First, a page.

“As each year passes within the blink of an eye, I try to learn from my mistakes and am constantly striving to be a better version of myself, irrespective of whether it works or not”
Bodybuilder Mamatha Sanath Kumar has come miles ahead from her rustic roots by defying norms, highlighting, ‘This is not what women must be doing’. She says body-building is largely considered a man’s sport where exposing the musculature and symmetry is considered acceptable by the society.
It was her sheer determination and spirit that has propelled her to such level that today she has a bunch of achievements to her credit, as a bodybuilder. She has been awarded as the pioneering leader in the World Women Leadership, and also has Certificate of Honour in the Karnataka Book of Records, 2021 and in the World Book of Records, London.
She says, “Hailing from Basavapura village in Karnataka, I had several challenges lying ahead of me, the toughest of which was the lack of support from my family. I was told, time and again by my parents and my husband that I must stop displaying my body in shows and on social media. However, I comments I received on social media especially during my initial years of career lauding my family of their support, which in reality was the opposite, made them change their criticism into support. The more such comments my family read, the faster they started to accept me.”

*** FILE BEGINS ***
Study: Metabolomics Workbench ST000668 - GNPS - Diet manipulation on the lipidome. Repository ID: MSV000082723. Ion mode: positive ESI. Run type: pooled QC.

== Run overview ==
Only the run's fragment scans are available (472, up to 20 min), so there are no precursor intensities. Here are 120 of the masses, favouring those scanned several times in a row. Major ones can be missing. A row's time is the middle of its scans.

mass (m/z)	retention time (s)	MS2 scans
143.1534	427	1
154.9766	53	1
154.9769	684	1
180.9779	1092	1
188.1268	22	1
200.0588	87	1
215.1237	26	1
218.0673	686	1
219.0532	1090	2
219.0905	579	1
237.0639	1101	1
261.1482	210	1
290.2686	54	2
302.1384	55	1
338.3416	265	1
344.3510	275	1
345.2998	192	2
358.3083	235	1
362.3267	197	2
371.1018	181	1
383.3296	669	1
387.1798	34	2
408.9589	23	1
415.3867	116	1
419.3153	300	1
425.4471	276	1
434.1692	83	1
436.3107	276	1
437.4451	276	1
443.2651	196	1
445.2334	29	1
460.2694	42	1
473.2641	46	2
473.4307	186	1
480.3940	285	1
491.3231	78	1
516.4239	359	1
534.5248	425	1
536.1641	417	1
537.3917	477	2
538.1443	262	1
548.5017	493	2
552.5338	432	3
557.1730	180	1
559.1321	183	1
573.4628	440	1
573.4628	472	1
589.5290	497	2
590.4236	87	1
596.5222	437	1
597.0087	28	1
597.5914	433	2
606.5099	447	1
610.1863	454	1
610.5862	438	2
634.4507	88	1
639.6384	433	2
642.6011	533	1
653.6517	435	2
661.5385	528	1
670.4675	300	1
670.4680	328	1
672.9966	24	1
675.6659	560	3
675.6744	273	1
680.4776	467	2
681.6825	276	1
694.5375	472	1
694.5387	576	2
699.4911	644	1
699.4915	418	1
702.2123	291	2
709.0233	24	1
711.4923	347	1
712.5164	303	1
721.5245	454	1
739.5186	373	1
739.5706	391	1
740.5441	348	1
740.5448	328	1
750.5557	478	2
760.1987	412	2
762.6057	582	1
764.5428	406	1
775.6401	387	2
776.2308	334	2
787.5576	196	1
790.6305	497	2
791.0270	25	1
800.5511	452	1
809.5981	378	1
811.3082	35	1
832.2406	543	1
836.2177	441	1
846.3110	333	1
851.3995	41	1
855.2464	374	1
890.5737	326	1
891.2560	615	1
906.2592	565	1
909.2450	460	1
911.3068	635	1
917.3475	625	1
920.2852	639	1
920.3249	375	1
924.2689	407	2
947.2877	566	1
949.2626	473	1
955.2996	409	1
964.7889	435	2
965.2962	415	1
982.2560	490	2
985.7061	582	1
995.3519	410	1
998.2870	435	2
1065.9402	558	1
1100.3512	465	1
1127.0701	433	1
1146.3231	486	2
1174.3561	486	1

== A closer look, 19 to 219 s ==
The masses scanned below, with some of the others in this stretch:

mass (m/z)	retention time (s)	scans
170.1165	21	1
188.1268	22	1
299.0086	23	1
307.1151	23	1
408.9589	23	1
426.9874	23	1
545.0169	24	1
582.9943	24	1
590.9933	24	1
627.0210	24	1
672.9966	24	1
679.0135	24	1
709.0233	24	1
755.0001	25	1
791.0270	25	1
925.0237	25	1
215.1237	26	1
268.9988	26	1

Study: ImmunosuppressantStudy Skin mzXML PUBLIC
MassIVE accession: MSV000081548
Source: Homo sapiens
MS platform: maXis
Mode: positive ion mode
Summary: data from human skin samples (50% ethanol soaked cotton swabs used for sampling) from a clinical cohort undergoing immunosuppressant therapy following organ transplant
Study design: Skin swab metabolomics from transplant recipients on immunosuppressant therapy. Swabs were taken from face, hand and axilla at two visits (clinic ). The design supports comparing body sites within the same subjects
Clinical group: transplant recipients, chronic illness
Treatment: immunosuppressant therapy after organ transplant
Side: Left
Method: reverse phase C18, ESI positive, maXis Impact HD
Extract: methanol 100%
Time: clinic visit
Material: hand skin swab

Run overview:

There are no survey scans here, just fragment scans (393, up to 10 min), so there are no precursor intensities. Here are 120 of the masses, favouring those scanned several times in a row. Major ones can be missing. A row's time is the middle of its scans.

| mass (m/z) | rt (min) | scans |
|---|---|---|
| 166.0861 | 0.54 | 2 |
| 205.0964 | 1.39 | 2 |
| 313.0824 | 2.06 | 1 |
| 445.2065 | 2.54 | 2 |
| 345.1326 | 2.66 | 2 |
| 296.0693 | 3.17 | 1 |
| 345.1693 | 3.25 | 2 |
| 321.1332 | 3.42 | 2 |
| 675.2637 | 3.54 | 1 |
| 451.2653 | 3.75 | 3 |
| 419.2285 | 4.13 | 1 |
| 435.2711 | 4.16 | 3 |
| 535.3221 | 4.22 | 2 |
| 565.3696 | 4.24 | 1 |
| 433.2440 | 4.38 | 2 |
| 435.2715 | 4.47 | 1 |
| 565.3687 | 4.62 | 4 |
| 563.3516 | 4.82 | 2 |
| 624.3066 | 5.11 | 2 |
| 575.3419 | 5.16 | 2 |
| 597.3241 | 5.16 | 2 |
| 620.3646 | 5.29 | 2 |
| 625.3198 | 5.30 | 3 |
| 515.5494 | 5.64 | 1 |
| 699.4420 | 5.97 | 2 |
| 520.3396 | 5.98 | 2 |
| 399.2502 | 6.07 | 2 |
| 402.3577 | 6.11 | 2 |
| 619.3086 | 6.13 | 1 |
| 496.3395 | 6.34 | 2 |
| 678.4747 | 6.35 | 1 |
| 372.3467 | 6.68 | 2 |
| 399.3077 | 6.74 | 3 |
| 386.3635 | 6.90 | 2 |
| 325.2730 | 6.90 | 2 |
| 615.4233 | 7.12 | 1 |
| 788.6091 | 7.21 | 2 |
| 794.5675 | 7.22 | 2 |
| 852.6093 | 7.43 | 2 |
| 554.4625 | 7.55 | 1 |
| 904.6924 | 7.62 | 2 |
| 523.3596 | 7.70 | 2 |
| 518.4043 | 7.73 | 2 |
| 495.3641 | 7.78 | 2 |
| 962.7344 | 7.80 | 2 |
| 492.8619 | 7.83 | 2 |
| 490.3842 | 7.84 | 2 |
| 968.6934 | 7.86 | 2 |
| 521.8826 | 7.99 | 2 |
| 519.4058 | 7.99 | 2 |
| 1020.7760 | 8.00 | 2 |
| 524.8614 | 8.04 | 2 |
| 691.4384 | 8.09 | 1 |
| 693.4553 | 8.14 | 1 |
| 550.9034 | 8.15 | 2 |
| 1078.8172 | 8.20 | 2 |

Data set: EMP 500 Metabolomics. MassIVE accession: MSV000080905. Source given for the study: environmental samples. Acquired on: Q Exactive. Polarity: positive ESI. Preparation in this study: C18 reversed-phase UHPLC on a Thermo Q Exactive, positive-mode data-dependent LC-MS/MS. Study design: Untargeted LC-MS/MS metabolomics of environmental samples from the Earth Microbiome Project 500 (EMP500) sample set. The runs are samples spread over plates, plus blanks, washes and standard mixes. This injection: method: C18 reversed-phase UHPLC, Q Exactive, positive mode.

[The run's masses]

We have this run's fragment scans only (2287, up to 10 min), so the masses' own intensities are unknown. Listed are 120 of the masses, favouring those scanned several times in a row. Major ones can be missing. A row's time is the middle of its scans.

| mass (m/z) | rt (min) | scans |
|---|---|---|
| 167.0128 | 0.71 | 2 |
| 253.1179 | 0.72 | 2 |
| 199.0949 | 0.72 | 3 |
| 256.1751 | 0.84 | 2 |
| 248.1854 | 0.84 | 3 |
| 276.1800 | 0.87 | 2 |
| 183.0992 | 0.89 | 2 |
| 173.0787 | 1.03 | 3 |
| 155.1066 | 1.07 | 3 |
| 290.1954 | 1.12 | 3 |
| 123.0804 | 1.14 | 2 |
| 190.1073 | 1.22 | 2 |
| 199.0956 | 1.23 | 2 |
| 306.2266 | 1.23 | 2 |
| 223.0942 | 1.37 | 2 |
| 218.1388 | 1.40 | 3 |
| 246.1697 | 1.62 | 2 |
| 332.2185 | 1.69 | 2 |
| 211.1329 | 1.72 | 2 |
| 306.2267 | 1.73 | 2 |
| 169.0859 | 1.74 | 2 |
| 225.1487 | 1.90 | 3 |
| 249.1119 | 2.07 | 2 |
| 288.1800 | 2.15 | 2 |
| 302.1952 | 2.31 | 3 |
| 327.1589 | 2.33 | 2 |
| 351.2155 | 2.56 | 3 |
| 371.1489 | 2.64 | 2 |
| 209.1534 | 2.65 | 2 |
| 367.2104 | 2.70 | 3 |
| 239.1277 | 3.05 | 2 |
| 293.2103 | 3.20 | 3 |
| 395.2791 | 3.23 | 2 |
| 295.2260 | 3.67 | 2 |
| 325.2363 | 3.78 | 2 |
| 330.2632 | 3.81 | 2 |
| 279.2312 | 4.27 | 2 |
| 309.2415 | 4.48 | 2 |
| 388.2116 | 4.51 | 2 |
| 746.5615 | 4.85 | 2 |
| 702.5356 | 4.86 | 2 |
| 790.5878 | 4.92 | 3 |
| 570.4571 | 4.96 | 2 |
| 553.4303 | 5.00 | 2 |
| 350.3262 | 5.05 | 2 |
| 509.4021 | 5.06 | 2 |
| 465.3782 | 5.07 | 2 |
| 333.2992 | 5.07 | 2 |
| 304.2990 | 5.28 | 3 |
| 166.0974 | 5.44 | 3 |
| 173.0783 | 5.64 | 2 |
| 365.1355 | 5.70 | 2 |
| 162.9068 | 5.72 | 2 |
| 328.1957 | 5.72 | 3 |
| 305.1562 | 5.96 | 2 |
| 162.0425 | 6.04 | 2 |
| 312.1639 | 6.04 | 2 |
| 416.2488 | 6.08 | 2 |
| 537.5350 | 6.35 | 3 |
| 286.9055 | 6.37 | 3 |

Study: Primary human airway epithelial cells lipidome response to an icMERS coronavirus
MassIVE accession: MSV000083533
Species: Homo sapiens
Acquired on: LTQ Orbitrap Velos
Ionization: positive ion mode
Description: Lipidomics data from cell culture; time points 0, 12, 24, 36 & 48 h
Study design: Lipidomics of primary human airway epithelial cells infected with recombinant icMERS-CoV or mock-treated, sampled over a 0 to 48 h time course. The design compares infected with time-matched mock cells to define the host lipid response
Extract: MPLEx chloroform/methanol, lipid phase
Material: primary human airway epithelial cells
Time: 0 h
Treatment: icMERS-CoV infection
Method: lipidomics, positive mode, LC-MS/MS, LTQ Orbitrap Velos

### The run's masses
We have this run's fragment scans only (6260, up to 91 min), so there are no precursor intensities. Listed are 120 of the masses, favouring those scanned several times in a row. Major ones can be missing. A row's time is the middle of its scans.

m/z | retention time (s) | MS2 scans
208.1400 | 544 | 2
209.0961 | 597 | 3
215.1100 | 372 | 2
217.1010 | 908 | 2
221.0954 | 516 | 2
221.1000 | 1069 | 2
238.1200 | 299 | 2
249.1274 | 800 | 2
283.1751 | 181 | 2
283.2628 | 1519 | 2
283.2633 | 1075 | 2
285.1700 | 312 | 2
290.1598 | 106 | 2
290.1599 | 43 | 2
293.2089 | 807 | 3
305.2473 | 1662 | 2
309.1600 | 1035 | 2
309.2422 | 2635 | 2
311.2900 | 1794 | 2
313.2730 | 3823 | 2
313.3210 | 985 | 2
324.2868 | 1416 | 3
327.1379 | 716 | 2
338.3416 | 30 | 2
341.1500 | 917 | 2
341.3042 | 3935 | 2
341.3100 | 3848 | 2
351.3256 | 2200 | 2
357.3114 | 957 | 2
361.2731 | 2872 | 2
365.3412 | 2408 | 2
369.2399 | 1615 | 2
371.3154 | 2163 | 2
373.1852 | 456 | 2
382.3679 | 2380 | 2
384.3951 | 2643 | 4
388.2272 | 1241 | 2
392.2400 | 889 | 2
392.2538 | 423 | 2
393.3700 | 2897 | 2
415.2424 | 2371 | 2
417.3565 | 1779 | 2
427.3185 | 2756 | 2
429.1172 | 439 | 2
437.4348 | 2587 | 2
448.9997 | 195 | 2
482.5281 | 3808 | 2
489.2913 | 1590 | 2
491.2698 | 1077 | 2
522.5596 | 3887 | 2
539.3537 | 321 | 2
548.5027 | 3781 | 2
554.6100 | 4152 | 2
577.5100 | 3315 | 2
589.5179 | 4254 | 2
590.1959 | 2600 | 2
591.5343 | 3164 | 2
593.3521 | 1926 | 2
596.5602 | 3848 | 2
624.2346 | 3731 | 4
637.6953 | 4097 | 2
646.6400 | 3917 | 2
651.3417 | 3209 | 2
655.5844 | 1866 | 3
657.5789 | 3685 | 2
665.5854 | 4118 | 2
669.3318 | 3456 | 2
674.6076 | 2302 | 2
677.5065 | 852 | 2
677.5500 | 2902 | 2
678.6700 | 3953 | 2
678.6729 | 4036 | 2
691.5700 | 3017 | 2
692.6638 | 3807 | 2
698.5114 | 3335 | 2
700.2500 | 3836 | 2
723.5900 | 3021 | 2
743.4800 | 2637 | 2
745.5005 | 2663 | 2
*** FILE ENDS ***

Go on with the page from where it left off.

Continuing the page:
She says she was not always inclined towards bodybuilding or fitness. “In fact, till November 2015, I was overweight. Add my post-pregnancy weight to that and I was almost touching 98 kg. However, something clicked during a winter, and I started working out. By the following November, I was down to 62 kg and already in love with my workouts.”
“I worked sincerely in the gym and was on my way to becoming a trainer. On the other hand, I was contented in dropping my kid to the nursery and receiving my husband after his shift ended. With my husband losing his job towards the end of 2017, our world came crumbling down. After losing his job, there were quarrels in the house that I didn’t want my daughter to witness. As something that came out as an impulsive action out of the circumstances I was in, I decided to become a body-builder.
Mamatha echoes sentiments about how daunting and rare it is for girls like her coming from villages, to pursue the same, she says she decided to do it anyway. She says, “As each year passes within the blink of an eye, I try to learn from my mistakes and am constantly striving to be a better version of myself, irrespective of whether it works or not.”
She says things are changing, albeit, at a slow pace, the stigma against female bodybuilders continues to be fresh, when it comes to mothers from an orthodox family. Nevertheless, Mamatha adds that no such limitations can bind her aspirations. “Stress and hardship teach you that you are capable of surviving and overcoming what was intended for your destruction, as there is no other choice but to move on. And you will move on. You will come out stronger and more successful.”